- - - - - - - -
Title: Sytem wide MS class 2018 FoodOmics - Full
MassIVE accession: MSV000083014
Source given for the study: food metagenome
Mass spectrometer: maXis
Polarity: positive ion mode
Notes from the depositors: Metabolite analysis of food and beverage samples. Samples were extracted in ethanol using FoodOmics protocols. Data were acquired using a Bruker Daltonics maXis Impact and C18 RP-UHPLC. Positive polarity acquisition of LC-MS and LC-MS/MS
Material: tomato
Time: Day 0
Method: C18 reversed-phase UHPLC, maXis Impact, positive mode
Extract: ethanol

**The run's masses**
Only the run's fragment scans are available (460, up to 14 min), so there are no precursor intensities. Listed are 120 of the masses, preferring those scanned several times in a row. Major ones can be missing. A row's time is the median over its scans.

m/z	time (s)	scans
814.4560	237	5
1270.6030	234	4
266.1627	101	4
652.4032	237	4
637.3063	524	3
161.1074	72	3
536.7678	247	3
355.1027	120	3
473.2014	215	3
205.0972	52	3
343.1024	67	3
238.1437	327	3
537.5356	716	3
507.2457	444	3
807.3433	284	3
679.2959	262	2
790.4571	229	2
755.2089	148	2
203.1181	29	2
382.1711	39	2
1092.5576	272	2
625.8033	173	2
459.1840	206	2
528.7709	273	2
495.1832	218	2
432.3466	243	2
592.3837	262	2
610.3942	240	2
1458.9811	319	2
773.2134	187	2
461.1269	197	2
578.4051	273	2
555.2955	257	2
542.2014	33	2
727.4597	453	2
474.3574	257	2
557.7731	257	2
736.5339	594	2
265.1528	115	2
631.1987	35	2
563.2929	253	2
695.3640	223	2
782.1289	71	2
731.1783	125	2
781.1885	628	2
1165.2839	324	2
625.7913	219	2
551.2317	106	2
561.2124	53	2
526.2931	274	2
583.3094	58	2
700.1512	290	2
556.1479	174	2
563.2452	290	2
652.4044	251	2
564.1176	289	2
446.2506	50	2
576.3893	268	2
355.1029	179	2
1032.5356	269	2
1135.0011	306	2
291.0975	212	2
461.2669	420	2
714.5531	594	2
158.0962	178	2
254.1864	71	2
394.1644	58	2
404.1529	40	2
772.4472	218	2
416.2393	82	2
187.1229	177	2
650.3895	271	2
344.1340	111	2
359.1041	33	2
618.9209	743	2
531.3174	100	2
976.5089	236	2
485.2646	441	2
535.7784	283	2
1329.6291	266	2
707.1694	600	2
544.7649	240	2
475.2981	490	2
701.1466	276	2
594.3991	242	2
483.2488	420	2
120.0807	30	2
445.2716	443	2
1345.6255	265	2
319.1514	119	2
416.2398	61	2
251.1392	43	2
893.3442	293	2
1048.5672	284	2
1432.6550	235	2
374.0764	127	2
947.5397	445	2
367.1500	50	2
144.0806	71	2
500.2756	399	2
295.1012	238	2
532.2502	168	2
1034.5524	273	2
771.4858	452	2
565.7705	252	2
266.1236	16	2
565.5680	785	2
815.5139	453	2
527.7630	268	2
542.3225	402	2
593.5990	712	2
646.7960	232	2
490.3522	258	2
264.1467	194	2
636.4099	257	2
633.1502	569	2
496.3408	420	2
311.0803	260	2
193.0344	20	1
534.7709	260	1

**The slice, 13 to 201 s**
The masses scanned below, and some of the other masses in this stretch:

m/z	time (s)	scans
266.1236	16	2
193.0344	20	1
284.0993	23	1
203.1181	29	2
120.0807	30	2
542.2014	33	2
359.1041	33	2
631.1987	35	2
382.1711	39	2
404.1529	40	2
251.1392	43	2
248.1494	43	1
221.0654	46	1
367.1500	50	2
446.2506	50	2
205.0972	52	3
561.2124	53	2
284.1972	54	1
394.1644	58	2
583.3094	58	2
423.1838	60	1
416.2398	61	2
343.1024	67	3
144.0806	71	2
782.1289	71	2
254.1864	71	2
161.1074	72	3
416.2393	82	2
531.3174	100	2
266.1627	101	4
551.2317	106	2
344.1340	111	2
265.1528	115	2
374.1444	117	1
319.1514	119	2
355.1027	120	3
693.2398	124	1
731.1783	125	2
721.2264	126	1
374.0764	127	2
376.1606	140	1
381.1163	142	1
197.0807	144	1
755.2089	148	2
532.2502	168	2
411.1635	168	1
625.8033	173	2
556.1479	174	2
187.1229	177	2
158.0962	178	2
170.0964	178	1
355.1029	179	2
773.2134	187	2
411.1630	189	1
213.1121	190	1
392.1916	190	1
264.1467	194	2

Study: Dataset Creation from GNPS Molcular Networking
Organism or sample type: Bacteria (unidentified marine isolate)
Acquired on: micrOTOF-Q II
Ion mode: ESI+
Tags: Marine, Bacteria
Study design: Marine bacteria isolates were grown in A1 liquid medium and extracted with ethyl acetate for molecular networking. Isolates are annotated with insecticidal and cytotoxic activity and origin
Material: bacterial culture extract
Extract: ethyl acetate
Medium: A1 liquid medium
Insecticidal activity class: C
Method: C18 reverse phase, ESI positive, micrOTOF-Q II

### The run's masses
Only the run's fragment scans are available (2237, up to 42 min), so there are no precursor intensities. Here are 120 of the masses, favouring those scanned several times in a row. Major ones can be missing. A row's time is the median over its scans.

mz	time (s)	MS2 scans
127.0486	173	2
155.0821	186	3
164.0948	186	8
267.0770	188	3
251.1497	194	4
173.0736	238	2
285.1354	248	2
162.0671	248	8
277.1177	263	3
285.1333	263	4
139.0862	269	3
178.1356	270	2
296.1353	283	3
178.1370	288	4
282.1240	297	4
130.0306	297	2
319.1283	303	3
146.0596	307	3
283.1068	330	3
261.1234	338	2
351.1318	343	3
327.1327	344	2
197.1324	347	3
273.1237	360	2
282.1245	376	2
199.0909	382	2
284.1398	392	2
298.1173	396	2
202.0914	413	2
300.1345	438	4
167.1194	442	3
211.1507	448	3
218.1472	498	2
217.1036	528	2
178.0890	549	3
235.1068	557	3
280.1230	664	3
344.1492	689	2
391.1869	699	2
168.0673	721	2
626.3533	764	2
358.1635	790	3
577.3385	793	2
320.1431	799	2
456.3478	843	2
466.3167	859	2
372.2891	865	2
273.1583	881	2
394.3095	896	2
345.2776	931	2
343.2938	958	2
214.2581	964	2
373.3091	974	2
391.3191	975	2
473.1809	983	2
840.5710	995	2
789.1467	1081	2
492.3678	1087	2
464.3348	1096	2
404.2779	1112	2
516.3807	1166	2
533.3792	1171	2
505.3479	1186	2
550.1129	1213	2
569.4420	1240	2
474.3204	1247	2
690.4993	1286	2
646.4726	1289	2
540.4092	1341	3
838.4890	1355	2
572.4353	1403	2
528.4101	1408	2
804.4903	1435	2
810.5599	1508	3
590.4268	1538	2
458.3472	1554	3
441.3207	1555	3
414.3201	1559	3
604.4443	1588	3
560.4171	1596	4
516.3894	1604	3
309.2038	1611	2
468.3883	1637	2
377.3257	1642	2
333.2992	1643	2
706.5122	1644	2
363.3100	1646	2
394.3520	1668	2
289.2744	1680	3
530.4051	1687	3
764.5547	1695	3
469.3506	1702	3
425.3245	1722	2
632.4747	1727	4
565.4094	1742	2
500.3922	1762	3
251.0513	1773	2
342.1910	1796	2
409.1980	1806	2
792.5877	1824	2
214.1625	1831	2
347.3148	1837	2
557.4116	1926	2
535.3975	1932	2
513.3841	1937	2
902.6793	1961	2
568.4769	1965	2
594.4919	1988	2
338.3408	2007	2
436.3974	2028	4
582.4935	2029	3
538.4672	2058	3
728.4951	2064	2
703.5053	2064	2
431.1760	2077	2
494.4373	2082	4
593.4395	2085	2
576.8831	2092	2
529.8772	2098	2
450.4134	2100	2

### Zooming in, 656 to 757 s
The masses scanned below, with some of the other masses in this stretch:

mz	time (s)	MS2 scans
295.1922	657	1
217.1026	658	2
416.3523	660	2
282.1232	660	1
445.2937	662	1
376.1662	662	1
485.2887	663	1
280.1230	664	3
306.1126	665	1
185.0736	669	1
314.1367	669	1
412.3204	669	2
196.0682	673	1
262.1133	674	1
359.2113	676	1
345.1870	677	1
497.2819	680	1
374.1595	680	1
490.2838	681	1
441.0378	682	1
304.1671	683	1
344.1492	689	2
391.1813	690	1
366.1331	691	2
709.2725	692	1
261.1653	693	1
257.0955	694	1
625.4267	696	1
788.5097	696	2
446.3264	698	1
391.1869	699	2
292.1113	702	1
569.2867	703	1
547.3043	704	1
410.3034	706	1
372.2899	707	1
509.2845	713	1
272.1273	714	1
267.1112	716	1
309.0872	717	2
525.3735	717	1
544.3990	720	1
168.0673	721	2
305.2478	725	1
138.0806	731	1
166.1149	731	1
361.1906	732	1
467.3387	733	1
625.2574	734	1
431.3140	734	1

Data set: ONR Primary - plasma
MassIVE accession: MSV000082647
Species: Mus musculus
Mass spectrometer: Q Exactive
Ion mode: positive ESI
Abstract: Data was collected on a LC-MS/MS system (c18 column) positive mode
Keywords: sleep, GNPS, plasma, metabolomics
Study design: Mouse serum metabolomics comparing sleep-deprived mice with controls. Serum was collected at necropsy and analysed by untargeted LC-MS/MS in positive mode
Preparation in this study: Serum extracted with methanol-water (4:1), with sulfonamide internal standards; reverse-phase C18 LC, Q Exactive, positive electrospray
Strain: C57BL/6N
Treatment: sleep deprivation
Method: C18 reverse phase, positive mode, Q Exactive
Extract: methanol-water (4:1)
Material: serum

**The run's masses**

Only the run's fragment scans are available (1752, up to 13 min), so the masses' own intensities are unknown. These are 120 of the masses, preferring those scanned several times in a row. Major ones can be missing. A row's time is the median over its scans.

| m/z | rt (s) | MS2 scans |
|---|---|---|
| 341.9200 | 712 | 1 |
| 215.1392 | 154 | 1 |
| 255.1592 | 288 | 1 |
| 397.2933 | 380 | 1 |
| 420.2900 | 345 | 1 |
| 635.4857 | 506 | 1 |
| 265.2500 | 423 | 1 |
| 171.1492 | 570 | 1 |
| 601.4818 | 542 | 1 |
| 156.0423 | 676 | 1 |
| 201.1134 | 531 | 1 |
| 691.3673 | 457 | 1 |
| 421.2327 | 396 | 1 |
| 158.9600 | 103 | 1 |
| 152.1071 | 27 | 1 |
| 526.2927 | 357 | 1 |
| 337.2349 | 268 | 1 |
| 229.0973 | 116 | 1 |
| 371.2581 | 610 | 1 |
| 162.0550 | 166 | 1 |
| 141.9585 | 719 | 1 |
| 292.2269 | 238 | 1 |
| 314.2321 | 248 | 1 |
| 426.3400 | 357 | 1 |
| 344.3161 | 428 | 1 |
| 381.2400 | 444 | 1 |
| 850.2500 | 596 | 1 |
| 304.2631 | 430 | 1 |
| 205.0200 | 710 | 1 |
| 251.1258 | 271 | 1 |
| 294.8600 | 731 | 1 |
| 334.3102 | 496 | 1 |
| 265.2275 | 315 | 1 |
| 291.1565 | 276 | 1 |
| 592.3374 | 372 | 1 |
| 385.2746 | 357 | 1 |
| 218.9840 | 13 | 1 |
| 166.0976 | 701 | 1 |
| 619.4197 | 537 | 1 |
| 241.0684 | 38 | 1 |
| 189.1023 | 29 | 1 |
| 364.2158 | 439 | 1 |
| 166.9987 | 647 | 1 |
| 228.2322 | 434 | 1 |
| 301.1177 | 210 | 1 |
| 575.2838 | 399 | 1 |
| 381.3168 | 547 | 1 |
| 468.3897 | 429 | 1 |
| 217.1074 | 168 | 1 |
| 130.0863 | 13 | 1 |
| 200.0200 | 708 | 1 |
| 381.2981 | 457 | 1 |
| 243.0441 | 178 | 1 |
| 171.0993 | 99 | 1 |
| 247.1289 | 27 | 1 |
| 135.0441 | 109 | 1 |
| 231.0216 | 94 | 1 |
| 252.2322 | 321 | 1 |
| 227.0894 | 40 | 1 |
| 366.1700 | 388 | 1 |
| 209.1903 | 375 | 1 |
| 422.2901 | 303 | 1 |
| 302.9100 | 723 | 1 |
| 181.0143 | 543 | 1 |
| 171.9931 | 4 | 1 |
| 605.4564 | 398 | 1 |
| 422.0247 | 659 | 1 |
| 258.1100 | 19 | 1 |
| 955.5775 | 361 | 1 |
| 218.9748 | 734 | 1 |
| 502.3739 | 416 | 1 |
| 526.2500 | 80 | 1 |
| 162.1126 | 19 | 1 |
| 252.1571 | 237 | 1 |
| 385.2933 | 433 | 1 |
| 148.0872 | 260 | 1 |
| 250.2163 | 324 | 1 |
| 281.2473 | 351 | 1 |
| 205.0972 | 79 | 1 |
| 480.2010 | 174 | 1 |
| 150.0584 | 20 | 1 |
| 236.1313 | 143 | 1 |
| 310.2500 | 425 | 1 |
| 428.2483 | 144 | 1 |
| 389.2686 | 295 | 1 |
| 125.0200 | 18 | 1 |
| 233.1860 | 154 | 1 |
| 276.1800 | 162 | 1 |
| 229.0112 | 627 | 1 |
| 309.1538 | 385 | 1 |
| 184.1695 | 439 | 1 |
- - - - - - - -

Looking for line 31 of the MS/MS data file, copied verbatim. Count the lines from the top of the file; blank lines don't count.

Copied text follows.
755.2089	148	2